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WHO Classification of Tumours
Squamous cell carcinoma, NOS
Skin


Definition

Squamous cell carcinoma (SCC) arises from squamous epithelial cells, morphologically characterized by the proliferation of atypical, often pleomorphic squamous cells. Squamous cell carcinomas are graded as well, moderately, or poorly differentiated. Well differentiated carcinomas are usually associated with keratin production and the presence of intercellular bridges between adjacent cells. Typical sites of squamous cell carcinomas include the head and neck region, repiratory tract, skin and cervix.

Squamous cell carcinoma of the skin is a malignant neoplasm of epidermal and mucous membrane keratinocytes characterized by variable degrees of squamous differentiation. The tumour may arise on all cutaneous surfaces and mucous membranes, but it most commonly develops in areas of direct exposure to the sun. The lesions present as shallow ulcers, often with a keratinous crust and elevated, indurated surrounds, or as plaques or nodules. Actinic damage to the surrounding skin is typical. Histologically, cutaneous squamous cell carcinomas are characterized by nests, sheets and strands of squamous epithelial cells which arise from the epidermis and extend into the dermis.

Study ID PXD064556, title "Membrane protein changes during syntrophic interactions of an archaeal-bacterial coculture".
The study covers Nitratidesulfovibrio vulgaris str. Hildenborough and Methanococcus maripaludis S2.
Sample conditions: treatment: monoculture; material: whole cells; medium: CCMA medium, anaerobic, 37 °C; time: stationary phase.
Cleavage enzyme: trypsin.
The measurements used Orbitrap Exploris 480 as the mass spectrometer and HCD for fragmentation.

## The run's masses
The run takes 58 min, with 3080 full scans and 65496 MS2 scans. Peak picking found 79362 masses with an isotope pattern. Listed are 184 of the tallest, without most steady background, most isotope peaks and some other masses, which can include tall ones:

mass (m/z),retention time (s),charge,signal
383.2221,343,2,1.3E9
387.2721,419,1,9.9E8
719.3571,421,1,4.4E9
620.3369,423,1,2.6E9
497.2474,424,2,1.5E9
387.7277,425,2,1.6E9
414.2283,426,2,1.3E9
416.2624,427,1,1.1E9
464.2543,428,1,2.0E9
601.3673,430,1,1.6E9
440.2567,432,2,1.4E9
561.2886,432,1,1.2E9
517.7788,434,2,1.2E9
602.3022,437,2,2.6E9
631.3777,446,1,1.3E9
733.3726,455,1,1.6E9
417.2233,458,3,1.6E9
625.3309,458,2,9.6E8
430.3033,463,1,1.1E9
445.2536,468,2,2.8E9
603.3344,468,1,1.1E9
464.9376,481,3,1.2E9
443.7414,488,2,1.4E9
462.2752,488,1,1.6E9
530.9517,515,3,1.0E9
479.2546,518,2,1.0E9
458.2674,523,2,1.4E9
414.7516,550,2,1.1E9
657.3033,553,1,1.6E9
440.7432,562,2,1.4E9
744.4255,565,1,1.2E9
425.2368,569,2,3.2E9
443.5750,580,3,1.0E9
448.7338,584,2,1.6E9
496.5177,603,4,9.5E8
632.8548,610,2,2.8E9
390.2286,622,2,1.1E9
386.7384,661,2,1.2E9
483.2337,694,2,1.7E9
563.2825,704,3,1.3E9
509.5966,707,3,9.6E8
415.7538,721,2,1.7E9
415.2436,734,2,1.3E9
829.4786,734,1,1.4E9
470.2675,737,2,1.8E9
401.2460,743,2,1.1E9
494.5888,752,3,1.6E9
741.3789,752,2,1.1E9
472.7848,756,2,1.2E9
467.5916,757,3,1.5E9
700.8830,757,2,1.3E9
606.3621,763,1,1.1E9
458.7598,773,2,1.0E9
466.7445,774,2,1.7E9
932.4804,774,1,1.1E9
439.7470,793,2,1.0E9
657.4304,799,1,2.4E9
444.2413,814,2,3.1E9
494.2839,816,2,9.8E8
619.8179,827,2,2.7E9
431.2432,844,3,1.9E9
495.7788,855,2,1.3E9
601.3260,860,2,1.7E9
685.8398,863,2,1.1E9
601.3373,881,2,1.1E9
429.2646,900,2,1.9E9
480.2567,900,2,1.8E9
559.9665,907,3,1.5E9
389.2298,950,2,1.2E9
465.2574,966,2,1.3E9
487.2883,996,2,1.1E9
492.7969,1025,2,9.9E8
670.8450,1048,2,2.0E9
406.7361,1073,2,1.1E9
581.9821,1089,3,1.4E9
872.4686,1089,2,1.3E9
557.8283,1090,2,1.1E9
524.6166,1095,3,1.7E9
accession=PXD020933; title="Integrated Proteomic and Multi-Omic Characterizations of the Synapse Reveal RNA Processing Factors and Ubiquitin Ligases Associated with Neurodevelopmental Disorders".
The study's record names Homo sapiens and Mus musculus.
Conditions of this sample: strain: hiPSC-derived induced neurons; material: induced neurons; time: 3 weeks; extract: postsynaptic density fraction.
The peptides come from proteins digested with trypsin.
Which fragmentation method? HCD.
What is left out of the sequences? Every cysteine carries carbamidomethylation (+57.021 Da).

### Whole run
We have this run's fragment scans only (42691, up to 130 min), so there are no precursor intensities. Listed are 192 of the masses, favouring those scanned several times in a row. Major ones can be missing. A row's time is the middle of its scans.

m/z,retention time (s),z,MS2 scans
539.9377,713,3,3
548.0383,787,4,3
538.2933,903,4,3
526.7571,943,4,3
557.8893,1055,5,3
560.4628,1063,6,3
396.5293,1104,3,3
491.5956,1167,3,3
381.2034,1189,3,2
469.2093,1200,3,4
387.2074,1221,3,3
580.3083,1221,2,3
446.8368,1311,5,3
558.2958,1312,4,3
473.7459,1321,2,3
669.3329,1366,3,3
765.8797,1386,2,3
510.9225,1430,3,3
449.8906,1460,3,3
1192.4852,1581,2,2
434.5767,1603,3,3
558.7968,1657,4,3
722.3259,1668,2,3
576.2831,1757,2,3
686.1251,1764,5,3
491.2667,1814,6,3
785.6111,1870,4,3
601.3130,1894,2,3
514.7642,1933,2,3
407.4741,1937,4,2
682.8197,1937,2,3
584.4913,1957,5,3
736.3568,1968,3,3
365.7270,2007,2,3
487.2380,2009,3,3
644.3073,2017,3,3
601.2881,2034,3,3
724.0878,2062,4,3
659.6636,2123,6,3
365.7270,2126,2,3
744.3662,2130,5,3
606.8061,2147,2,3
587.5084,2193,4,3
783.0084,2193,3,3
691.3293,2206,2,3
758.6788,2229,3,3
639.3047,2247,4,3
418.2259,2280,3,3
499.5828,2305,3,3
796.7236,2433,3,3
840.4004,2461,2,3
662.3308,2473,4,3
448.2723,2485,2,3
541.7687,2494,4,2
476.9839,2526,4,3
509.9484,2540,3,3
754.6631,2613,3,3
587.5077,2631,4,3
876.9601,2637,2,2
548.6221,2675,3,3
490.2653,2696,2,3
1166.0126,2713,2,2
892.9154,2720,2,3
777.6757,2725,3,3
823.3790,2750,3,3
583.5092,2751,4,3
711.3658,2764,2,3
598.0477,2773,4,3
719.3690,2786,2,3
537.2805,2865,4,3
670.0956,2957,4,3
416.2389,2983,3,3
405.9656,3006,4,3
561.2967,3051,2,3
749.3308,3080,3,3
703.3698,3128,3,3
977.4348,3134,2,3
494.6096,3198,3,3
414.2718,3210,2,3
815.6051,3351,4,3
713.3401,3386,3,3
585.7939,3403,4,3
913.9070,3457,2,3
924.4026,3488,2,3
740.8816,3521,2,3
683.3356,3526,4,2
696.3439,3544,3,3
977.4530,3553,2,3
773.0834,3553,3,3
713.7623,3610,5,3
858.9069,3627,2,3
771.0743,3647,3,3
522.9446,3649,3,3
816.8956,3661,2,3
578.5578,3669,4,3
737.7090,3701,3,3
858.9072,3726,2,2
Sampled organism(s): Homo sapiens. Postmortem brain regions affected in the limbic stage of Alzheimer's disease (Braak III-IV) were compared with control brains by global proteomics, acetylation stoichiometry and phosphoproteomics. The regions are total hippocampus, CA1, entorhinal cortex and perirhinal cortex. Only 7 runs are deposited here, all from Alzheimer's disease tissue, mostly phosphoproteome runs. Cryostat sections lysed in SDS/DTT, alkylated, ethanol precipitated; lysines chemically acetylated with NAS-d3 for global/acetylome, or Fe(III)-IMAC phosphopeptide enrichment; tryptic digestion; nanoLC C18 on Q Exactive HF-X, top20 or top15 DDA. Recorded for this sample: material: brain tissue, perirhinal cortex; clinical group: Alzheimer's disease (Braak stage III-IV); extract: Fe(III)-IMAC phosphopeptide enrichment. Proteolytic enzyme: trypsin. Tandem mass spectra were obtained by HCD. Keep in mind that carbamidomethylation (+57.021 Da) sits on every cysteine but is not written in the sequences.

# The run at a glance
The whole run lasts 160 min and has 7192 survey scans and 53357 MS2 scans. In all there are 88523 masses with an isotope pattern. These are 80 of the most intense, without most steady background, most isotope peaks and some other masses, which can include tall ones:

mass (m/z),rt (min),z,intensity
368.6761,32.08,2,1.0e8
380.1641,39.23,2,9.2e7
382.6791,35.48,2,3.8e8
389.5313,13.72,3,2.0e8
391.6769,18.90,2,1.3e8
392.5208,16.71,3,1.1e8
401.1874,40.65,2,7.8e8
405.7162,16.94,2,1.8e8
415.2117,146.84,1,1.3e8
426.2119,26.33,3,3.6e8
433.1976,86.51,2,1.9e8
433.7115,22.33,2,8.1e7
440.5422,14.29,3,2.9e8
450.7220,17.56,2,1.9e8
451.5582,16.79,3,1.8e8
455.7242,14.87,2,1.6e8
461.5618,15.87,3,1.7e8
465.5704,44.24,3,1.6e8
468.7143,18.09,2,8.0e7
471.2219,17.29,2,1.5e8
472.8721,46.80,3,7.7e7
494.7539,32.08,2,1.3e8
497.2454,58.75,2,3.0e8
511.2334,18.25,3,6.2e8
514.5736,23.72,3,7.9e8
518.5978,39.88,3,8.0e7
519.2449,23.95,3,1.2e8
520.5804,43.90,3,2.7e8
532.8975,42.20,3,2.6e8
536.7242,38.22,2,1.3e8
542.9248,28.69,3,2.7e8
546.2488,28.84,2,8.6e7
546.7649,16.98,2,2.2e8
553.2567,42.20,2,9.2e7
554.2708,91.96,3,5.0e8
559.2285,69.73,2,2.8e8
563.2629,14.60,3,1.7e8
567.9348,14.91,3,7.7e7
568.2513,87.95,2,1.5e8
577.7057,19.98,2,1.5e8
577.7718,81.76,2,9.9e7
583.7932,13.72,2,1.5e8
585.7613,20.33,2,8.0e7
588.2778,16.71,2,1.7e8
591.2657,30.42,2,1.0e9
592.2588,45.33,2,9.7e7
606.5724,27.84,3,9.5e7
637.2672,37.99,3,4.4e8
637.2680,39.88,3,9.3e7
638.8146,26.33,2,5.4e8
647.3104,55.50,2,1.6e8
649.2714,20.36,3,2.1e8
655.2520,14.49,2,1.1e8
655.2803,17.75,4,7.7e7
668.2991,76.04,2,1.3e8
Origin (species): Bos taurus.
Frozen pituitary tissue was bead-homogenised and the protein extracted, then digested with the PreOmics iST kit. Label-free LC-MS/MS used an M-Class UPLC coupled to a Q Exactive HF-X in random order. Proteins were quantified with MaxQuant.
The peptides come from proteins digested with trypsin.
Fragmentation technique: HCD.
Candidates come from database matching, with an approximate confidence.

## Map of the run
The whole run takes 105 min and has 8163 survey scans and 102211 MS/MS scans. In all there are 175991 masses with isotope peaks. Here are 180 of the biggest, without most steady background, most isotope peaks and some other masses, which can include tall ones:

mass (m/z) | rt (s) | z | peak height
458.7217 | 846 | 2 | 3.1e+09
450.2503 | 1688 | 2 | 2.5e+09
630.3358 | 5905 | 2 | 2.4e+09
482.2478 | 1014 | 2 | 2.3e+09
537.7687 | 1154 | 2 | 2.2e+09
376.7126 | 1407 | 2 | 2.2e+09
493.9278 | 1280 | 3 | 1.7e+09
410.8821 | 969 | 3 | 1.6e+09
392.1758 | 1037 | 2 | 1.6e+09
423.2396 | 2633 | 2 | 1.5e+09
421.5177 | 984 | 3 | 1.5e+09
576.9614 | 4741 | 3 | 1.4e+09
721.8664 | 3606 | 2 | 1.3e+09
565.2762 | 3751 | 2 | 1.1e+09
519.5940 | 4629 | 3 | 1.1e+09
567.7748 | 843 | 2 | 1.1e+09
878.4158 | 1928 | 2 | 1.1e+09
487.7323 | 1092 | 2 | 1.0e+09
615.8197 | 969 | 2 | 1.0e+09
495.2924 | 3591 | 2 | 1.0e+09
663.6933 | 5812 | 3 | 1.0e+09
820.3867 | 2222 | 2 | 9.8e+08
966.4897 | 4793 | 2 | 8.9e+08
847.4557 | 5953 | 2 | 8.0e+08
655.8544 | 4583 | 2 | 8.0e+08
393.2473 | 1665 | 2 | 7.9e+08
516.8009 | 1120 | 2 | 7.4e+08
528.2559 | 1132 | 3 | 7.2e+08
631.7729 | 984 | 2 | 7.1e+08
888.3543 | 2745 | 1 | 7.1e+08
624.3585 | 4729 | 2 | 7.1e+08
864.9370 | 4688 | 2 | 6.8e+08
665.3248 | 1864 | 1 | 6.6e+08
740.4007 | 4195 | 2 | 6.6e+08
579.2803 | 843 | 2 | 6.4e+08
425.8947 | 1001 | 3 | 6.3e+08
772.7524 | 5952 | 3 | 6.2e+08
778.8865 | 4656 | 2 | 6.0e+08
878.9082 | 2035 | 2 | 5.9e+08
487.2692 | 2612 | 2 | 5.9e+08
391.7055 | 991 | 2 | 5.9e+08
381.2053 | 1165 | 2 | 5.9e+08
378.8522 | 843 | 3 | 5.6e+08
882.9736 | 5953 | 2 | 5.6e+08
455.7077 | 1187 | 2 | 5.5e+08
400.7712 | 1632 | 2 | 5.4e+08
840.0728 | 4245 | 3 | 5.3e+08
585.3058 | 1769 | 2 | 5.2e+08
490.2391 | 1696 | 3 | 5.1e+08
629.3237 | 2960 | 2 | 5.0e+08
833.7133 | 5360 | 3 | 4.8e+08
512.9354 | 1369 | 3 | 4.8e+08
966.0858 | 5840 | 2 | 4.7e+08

Sqamous cell carcinoma of the skin most commonly affects elderly people, but may also arise in younger patients. The risk is particularly high for fair-skinned individuals who tan poorly. The most important causative factor is ultraviolet-B radiation. The majority of tumours are only locally aggressive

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LeBoit PE, Burg G, Weedon D, Sarasin A (Eds.)
World Health Organization Classification of Tumours. Pathology and Genetics of Skin Tumours
3rd Edition
IARC Press: Lyon 2005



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